Internet of smart things

Dr Simon Egerton talks efficient next-generation technology

By Dr Giselle Roberts

Dr Simon Egerton is an expert on the Internet of Things, or IoT. “What is that, exactly?” I hear you say. Refreshingly, Egerton sticks to the basics. “The Internet of Things is a complex technology,” he admits, “but if we were to distil it down to a single word, it would be efficiency. It is exploring how we can use networks of sensors to gather information, share it, and improve the efficiency of just about anything, from manufacturing to agriculture.”

British-born and Bendigo-based, Egerton prefers to call it the “Internet of Smart Things,” and sitting in his workroom filled with weather sensors helps me to understand why. In collaboration with the City of Greater Bendigo, Egerton’s Clever Weather project is using a long-range radio network and over 100 sensors to transform how we collect data and, with it, how we plan Australia’s cities of the future.

GISELLE ROBERTS: Simon, IoT is turning information overload into something quite remarkable. How does it work?

SIMON EGERTON: IoT is a giant network of devices that collect and share information. Sensors gather data from their environment, and that data is then sent across a network to the cloud, where it is processed by software and turned into useful information. A user might be able to check that information directly, or the software may perform an action based on rules. Those rules may be predefined, or more interestingly, self-taught. It may, for example, send an alert to the user if the temperature of a piece of machinery has exceeded its limit.

GR: The concept of IoT is so big – there are different networks and different sensors – and it has so many applications, that it is difficult to comprehend. Not only that, but sensors can be attached to almost anything. And so we can collect data on almost anything.

SE: Yes, IoT is a game-changer. A recent PricewaterhouseCoopers report predicts that IoT will achieve potential annual benefits of up to $A308 billion over a period of 8-18 years in construction, manufacturing, healthcare, mining and agriculture.

GR: How does it do this?

SE: By increasing productivity and competitiveness. Take a factory, for example, with long production lines and manufacturing equipment. If one line goes down unexpectedly, it may cost thousands of dollars per hour. IoT can fit the factory with sensors that measure vibration levels, energy levels, and wear levels to determine when a particular part might fail. Maintenance can be scheduled before a malfunction occurs and at a time when there is less demand on the system. It makes 24-hour production a reality.

GR: In your own research, you are using IoT to monitor the weather in Bendigo. Why?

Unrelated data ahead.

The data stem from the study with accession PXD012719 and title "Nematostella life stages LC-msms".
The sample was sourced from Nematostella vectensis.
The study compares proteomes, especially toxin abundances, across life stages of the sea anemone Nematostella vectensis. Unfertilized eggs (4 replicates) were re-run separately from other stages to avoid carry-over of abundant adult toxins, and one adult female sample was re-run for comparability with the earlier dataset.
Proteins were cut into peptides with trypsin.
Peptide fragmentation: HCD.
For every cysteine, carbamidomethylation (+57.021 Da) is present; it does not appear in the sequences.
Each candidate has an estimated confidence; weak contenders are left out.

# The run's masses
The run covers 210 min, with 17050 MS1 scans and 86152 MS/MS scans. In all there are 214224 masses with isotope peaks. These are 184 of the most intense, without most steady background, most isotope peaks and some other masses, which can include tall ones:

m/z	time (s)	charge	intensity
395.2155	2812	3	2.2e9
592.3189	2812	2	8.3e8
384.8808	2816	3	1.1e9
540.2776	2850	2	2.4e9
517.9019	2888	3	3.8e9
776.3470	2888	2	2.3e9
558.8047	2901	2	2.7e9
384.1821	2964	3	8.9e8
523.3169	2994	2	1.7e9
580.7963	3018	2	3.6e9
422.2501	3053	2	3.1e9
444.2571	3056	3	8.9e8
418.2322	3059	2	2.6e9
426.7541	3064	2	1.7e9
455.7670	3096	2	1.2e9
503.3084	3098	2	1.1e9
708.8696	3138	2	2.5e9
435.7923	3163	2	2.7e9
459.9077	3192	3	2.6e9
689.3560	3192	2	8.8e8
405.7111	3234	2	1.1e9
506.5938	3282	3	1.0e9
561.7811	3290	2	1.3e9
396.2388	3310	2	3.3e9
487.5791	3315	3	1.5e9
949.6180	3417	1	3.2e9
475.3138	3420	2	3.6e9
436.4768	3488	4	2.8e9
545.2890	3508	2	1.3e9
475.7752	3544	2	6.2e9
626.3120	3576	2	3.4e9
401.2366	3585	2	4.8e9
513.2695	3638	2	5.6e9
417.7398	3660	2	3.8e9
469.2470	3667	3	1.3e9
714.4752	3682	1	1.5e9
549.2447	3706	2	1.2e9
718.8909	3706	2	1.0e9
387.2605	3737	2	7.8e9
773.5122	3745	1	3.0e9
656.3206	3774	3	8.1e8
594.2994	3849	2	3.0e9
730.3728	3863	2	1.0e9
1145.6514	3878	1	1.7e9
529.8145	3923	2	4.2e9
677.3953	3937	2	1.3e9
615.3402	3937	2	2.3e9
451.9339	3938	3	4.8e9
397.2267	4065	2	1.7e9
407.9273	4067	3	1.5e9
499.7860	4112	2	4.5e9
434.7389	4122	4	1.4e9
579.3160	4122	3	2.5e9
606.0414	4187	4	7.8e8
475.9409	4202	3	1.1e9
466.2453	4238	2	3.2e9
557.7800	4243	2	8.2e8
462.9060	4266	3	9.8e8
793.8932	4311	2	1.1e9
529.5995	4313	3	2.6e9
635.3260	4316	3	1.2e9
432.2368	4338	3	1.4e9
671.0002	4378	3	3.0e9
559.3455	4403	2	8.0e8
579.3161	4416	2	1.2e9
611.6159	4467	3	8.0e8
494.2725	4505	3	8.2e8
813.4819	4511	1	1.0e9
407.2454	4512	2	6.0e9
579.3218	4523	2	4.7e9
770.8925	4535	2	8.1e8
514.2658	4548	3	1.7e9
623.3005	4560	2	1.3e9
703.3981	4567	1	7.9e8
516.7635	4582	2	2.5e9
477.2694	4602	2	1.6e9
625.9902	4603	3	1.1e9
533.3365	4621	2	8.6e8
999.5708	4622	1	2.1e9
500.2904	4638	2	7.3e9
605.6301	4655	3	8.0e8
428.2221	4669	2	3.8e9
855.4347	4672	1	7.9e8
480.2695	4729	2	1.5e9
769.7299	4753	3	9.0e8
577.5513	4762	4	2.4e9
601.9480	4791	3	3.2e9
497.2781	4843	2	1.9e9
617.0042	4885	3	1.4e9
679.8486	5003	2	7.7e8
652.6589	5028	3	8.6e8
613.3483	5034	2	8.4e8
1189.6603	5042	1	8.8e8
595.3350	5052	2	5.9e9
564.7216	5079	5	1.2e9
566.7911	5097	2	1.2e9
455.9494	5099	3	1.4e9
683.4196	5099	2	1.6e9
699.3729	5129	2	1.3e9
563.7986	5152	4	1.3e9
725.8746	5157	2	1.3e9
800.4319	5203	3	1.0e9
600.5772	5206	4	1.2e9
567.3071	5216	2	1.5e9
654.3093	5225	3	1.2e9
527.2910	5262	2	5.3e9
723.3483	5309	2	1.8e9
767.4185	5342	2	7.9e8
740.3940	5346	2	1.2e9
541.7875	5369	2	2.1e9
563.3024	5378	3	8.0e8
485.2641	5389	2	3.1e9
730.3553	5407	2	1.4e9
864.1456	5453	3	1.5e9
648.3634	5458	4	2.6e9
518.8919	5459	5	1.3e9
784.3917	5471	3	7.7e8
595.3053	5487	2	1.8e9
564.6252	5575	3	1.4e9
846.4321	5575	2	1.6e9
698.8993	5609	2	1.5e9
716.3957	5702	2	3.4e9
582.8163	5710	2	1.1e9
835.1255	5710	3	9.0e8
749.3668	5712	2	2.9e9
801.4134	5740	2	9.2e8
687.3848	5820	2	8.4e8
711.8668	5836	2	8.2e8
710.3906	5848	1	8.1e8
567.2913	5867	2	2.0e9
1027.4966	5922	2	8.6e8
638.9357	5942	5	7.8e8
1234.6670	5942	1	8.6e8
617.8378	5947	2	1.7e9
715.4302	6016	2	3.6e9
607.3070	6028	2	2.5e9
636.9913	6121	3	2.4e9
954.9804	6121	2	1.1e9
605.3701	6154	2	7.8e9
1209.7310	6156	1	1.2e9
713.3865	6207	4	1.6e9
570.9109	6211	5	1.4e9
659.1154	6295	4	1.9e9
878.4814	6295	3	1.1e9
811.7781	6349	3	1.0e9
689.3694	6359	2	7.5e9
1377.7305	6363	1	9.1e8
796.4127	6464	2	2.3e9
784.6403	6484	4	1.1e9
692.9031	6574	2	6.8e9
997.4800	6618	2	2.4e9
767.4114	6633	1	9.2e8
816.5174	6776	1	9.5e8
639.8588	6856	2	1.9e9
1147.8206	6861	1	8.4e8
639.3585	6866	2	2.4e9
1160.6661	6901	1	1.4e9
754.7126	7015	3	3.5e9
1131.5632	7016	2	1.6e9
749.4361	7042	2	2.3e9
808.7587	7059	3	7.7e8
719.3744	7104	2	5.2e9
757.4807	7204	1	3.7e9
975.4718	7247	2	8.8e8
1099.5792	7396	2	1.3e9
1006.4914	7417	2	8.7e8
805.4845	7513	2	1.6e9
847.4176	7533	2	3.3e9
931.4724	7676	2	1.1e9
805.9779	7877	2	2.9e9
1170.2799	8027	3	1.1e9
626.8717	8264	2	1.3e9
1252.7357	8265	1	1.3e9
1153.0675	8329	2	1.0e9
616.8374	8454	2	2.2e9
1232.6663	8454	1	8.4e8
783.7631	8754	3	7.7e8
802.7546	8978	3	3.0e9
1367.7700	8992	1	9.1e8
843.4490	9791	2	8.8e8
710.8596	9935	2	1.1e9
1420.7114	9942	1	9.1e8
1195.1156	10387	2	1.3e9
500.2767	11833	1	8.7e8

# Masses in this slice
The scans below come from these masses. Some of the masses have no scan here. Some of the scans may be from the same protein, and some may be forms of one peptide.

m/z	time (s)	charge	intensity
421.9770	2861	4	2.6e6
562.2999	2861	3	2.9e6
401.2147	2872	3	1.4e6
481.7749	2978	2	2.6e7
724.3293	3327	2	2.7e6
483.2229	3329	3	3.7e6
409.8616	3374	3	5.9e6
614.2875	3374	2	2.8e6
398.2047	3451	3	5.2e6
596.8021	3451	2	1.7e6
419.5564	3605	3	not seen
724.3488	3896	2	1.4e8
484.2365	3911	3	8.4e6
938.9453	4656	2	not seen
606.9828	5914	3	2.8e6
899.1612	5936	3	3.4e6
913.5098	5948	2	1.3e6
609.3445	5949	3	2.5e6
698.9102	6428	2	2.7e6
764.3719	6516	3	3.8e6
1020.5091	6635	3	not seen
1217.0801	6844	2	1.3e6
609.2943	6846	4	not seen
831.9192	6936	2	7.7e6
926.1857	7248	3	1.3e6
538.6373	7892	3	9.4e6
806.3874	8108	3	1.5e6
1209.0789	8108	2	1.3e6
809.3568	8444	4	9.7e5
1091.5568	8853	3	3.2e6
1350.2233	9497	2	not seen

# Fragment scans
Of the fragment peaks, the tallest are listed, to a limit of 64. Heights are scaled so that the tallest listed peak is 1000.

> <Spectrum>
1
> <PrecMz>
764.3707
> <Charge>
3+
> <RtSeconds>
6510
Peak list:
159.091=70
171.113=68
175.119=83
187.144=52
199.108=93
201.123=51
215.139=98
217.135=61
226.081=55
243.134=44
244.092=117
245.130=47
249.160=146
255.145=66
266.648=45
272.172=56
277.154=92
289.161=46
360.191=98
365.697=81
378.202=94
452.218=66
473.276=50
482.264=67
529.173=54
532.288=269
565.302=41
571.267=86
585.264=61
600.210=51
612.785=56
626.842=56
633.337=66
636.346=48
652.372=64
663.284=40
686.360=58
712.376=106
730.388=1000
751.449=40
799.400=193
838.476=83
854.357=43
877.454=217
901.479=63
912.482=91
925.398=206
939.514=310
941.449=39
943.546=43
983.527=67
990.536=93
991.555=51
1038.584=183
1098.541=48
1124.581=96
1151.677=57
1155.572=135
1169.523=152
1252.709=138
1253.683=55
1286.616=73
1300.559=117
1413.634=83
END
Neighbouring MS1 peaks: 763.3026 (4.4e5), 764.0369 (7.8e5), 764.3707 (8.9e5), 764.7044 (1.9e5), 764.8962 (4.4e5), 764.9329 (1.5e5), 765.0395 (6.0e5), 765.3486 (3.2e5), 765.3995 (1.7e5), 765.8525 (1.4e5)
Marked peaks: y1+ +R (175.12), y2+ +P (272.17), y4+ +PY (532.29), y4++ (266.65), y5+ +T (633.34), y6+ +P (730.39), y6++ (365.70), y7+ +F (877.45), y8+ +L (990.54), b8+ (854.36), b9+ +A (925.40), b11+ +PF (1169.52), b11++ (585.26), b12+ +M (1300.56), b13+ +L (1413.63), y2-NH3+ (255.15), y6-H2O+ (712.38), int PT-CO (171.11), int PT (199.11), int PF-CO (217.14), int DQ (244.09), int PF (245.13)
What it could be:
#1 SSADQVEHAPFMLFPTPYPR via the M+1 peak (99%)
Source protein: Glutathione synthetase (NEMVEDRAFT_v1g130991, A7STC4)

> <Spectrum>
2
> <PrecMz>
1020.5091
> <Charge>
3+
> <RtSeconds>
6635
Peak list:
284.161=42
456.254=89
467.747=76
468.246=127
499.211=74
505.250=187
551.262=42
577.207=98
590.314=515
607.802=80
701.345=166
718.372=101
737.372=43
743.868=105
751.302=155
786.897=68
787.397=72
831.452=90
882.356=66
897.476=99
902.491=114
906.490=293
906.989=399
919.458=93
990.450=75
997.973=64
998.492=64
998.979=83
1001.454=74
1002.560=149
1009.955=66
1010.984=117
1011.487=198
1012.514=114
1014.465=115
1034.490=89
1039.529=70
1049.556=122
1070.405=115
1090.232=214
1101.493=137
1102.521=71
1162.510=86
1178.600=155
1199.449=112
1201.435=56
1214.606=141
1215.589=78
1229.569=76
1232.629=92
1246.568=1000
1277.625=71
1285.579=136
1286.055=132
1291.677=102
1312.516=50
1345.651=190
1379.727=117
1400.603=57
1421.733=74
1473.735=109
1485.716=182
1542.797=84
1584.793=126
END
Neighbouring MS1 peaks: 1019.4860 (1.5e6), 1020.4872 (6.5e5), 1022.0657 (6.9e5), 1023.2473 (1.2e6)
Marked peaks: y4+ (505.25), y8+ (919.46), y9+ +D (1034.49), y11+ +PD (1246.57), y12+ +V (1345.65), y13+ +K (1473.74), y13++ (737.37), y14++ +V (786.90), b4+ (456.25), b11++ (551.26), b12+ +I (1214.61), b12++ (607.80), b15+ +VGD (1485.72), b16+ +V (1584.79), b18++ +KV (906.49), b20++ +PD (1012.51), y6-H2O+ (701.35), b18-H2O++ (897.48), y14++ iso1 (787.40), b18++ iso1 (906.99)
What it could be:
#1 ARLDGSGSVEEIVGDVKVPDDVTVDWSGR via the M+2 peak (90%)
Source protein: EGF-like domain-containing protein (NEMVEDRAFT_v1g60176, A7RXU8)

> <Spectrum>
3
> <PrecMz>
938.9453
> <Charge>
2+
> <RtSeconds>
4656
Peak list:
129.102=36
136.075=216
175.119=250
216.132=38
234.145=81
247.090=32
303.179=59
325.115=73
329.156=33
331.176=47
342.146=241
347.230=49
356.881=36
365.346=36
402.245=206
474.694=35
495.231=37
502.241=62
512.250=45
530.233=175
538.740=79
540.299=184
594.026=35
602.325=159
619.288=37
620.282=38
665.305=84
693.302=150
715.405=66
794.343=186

SE: It started with the idea of establishing a long-range radio network in Bendigo. Long-range IoT networks operate similar to WiFi hotspots. They allow us to collect and transmit data from sensors spread over several kilometres; 10-15km is typical, with 20km achievable under the right conditions. The City of Bendigo wanted to establish a network and La Trobe, in collaboration with the amateur radio and electronics society, had the skills necessary to build it. We purchased a batch of gateway boxes and set up a network across the city. We tested our coverage by attaching mapping devices to council garbage trucks. They travelled around the city, and we were able to pick up their location in areas where there was coverage. Within a few weeks, we were able to determine our reach and identify where we needed to do further networking.

GR: So, it is 2018 and the network is up and running. Did anyone know what to do with it?

SE: No. We decided that the best way to sell the network to the community was to demonstrate its capability. And the Clever Weather project was born. We built an IoT sensor that measures temperature, humidity, pressure and dew point, and sent out a call for volunteers. We now have over 100 sensors sitting in backyards all over Bendigo that transmit weather data to the long-range network. Before this project, there was only one source of weather data in Bendigo, taken by the Bureau of Meteorology at Bendigo Airport. Now we have data points all over Bendigo and are gathering highly granular information. We have identified significant temperature variations, up to six degrees in some parts of the city. We are building on this idea to use IoT to create a distributed real-time weather station.

GR: So what are some of the applications for this data?

SE: It will allow the city to make planning decisions. Perhaps more trees need to be planted because of higher temperatures, or different building structures need to be considered. City planning becomes far more informed thanks to IoT. In the future, sensors could be used to collect information on the city itself including when certain areas are being used, and how frequently. It could enable early detection of bushfires. Air quality could be monitored. Heat mapping of public housing could be undertaken. The sky is the limit.

GR: And you are changing how we live and work, one sensor at a time.

SE: IoT is an exciting technology and, in Bendigo, we have driven this idea of a community-initiated and supported network. We hope that people will see the results coming from Clever Weather, think up their own ideas, and create new innovations and efficiencies out of next-generation technology.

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